Ivanka’s charm can’t sell Trump’s tax plan to blue-state Republicans

Not even a charm offensive from the eldest Trump daughter can save the Republican tax bill from likely doom

By Sophia Tesfaye

Senior Politics Editor

Published November 7, 2017 4:59AM (EST)

 (Getty/Frederic J. Brown)
(Getty/Frederic J. Brown)

Republicans have shown some propensity for learning from their colossal failures at legislating as of late. Unfortunately for the GOP, it appears that a hard lesson on governing is quickly becoming a miseducation on the basics of politics.

After twice failing to repeal Obamacare, Republicans in Congress have shifted their approach while pitching the first major overhaul of the U.S. tax code in 30 years. For starters, they unveiled their package of massive cuts for corporations and the wealthiest households in America just as President Donald Trump was preparing to leave the country for a 12-day trek across Asia. (He can still tweet — hello Chinese censors — but that’s hardly as damaging as a closed-door bullying session on Capitol Hill).

Presumably, after understanding that massive health care cuts that would have disproportionately affected red states led to their repeated failures to repeal the Affordable Care Act, Republicans have now decided to target blue states to bear the brunt of the pain from their proposed tax cuts.

The GOP’s $1.5 trillion tax plan, the party's second attempt at major legislation since regaining singular control of the federal government last January, was unveiled by House lawmakers last Thursday. The “Tax Cuts and Jobs Act” is built around a permanent reduction of the corporate tax rate to 20 percent, as favored by the White House. The $100 billion annual corporate tax slash would not be financed by draconian spending cuts, (which Republicans are eager to avoid, after the sequester-and-shutdown fiasco a few years back), but rather by supply-side deficit spending.

Their tired trickle-down theory is boosted, this time around, by fiscal policy borrowed from former Kansas Gov. Sam Brownback’s failed experiment. Aside from the giveaway to corporations, another hallmark of the GOP tax cut is a rate reduction, from 39.6 percent to 25 percent, for so-called pass-through businesses whose profits are passed to owners and taxed as individual income instead of as corporate income.

There are more than 500 businesses owned by Donald Trump that will see tens of millions of dollars in tax savings under the GOP’s proposal. Perhaps that’s why the White House has once again trotted out Ivanka Trump to add a Vanna White sheen to an otherwise bad-smelling piece of legislation. 

Although House Republicans quietly snubbed the eldest Trump daughter when they rejected her much-hyped proposal to double the child tax credit and make it refundable, Ivanka has still enlisted her entire family to turn up the charm offensive on behalf of tax cuts for the wealthy.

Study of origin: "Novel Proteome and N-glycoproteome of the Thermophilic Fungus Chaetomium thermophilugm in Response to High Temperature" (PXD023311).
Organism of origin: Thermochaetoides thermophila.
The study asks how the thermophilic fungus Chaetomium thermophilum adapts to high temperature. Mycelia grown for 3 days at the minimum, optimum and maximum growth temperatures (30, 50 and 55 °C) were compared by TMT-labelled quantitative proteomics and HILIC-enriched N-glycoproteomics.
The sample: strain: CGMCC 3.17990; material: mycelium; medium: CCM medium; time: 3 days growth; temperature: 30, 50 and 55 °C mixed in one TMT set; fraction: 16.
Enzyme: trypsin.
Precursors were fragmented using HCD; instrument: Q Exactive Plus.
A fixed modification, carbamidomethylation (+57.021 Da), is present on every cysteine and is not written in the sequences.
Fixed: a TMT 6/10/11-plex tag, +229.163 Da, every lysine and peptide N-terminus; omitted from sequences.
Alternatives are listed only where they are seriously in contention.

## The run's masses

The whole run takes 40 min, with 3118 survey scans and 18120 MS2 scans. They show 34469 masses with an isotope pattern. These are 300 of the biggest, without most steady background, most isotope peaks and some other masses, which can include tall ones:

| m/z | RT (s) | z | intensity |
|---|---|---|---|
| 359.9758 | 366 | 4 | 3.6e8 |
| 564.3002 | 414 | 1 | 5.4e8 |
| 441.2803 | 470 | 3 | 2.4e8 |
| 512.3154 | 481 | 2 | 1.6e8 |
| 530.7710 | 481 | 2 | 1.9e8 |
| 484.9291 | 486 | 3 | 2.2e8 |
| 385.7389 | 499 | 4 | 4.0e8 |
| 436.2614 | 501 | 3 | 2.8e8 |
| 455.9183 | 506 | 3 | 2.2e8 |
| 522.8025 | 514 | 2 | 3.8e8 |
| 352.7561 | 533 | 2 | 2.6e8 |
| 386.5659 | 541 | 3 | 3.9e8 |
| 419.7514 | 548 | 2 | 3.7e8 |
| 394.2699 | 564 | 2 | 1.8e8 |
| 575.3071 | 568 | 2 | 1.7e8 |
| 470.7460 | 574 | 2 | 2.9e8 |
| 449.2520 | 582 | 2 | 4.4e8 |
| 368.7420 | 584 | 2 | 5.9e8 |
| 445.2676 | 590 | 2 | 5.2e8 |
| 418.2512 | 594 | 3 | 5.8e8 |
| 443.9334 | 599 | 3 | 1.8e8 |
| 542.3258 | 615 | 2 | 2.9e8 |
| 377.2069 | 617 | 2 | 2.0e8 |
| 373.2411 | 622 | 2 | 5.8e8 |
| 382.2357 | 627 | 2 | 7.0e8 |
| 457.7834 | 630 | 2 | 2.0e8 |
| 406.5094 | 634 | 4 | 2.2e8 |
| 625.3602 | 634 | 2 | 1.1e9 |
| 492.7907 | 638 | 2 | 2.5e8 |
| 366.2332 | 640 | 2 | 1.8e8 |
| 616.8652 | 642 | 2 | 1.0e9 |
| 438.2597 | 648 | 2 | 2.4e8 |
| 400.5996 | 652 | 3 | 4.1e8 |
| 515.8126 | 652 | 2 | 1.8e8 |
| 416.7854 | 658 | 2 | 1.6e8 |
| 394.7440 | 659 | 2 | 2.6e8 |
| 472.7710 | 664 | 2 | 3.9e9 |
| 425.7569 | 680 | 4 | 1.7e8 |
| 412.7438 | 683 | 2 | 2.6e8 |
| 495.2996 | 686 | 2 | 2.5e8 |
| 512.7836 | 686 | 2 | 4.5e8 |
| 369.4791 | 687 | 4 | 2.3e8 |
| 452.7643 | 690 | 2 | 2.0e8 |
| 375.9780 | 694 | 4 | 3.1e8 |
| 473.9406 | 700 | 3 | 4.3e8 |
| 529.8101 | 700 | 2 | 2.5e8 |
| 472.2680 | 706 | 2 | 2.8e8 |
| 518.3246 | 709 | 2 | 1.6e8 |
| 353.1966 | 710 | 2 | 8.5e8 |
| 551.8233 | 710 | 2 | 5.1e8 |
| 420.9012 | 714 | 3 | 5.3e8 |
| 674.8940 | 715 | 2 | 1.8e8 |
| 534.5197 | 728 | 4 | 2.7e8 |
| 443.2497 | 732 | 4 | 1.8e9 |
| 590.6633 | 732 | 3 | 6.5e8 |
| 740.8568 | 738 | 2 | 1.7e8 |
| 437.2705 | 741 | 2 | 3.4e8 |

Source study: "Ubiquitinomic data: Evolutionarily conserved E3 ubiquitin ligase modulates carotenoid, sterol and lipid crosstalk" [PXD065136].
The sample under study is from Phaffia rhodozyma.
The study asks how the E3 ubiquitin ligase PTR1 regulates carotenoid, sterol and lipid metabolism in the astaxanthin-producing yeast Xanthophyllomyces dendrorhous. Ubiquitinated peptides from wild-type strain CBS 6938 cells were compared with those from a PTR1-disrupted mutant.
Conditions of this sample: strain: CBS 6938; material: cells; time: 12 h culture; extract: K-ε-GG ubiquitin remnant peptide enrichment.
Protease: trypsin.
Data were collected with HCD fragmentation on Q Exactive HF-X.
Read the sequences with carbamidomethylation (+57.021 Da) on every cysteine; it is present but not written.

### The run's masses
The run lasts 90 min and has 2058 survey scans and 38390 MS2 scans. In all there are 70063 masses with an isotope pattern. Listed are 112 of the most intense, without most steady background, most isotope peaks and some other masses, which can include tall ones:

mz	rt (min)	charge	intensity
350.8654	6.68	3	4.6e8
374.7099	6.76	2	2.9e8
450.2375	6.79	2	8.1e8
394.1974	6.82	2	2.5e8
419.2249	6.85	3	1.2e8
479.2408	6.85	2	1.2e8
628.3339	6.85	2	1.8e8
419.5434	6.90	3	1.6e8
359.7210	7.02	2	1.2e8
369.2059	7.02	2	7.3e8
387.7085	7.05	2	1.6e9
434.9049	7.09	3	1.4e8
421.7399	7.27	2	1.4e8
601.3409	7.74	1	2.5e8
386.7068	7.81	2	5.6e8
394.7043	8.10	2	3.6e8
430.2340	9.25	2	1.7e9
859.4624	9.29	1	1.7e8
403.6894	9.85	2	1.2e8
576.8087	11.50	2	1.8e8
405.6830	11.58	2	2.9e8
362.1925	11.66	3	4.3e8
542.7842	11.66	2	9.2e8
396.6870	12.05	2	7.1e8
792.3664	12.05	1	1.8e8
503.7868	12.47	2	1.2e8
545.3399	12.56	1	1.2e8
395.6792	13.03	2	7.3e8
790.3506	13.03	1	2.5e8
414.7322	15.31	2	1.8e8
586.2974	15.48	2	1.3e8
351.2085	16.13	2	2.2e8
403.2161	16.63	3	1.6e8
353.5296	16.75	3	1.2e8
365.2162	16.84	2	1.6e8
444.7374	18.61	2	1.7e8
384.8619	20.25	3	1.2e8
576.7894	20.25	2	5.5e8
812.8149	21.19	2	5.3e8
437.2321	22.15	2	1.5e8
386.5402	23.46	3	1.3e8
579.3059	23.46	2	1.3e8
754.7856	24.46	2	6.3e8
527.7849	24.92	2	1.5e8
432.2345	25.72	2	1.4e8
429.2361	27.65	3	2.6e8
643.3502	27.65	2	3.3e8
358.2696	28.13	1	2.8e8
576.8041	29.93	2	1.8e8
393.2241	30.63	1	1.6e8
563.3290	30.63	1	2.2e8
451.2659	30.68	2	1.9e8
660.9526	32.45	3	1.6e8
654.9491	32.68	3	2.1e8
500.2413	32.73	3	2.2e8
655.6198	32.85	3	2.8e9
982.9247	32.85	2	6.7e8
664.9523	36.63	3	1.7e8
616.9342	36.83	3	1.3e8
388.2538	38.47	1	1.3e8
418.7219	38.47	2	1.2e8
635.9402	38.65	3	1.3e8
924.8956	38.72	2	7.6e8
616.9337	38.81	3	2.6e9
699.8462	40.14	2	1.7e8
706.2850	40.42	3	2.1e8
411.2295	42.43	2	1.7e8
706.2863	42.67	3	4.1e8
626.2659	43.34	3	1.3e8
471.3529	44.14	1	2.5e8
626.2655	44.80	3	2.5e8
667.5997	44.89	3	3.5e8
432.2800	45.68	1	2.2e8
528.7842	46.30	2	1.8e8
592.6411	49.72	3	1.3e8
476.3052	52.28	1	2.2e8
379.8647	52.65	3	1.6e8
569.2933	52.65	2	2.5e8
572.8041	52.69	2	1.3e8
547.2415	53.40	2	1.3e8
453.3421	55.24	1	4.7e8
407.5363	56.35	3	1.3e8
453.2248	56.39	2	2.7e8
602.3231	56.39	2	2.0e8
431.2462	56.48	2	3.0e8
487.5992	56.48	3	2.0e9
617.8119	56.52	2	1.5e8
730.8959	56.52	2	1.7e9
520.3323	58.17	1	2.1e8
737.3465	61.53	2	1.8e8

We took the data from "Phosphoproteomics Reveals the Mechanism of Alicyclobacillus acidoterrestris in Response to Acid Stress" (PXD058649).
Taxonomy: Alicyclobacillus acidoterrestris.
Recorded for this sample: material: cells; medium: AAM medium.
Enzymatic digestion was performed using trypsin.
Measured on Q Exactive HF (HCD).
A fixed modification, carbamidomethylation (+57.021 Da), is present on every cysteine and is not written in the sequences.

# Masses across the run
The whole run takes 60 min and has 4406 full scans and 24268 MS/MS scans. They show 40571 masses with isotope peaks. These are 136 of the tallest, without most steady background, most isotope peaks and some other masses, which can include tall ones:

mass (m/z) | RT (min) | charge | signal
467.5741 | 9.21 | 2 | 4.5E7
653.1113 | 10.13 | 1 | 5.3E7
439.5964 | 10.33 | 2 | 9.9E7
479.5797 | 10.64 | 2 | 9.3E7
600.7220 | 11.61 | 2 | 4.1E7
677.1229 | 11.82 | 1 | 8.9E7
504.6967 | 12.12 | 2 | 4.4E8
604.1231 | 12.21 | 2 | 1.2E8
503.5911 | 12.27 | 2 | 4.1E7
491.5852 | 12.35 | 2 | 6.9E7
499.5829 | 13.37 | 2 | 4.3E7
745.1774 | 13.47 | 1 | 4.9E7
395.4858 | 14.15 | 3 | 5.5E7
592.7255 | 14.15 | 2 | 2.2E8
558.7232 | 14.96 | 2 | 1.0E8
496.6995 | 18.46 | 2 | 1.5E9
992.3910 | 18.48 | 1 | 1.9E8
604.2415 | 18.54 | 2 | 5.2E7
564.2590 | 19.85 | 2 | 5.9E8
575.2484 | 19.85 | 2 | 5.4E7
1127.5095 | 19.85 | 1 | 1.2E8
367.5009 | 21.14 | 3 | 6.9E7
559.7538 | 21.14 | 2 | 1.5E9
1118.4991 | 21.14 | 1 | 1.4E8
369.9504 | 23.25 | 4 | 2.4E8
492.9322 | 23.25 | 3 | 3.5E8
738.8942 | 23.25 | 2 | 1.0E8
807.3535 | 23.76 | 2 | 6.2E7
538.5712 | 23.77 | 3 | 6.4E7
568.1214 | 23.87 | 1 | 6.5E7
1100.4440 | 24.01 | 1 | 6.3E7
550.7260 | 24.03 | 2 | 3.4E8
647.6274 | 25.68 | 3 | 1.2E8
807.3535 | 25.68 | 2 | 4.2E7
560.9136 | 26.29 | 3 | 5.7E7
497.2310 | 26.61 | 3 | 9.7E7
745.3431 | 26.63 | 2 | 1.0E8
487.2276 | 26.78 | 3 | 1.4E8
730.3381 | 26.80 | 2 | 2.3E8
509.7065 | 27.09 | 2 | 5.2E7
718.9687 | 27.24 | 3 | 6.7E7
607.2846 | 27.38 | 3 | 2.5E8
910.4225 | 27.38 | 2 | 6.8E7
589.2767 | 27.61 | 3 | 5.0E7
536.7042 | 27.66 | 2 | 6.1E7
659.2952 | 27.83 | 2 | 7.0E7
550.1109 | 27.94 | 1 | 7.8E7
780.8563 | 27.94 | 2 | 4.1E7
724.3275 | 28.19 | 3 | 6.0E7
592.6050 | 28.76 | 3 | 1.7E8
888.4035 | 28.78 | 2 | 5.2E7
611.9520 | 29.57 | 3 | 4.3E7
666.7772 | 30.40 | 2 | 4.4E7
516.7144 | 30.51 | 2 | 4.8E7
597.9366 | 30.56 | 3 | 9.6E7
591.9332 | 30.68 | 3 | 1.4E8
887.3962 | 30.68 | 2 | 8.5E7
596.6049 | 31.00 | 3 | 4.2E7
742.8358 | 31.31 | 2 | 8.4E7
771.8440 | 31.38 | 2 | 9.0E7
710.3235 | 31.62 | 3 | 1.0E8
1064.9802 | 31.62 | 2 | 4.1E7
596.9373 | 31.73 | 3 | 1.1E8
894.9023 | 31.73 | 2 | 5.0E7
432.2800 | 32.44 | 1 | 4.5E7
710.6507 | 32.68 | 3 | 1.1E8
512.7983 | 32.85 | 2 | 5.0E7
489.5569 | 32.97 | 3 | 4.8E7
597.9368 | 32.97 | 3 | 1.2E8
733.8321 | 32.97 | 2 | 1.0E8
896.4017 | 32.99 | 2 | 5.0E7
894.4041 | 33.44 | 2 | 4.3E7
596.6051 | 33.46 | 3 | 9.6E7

Ivanka and her husband Jared Kushner recently hosted several Republican senators at their posh Washington home to talk tax cuts over wine.

“Arabella, the couple’s elementary-age daughter, wrote the place cards,” USA Today reported.

Ivanka Trump had lobbied Republicans to expand the child tax credit to at least $2,000 and make it refundable. It didn't work. 

Her inability to get vital tax relief for millions of Americans — an effort she’s publicly backed since before her father accepted the Republican nomination — certainly doesn’t bode well for Ivanka’s ability to sell the more controversial aspects of the GOP’s tax plan.

Under the current proposal, taxpayers would no longer be allowed to deduct state and city income taxes from their federal tax bill — a deduction that flows mostly to the higher-taxed blue states. According to an analysis by the nonpartisan Tax Foundation, six states — California, New York, New Jersey, Illinois, Texas and Pennsylvania — claim more than half of deductions for state and local taxes, while about one-fifth of all taxpayers claim the state and local tax deduction, according to the Pew Charitable Trusts. Unfortunately for Ivanka and the White House, 34 House Republicans represent these high-tax states.

“I view it as a geographic redistribution of wealth,” Rep. Lee Zeldin, R-N.Y., told the New York Times. “You’re taking more money from a state like New York, to pay for a deeper tax cut elsewhere.” New Jersey’s Republican gubernatorial candidate, Lt. Gov. Kim Guadagno, wrapped up her campaign by railing against the elimination of the deduction, calling on the state’s congressional delegation to “condemn it.”

No matter how much Ivanka wines and dines Republicans, the GOP proposal to raise revenue by targeting high-tax states dominated by Democrats will only endanger the most vulnerable Republicans in 2018.

"There will be changes between the two and changes in the course of the legislative process,” Vice President Mike Pence, who has also been commissioned by the White House to sell the GOP plan on Capitol Hill, promised on Sunday. In that case, Ivanka’s tour across America will likely end just as it began: a loser. The ultimate lesson for Republicans will remain unlearned: There's no point polishing a turd.  

By Sophia Tesfaye

Sophia Tesfaye is Salon's senior editor for news and politics, and resides in Washington, D.C. You can find her on Twitter at @SophiaTesfaye.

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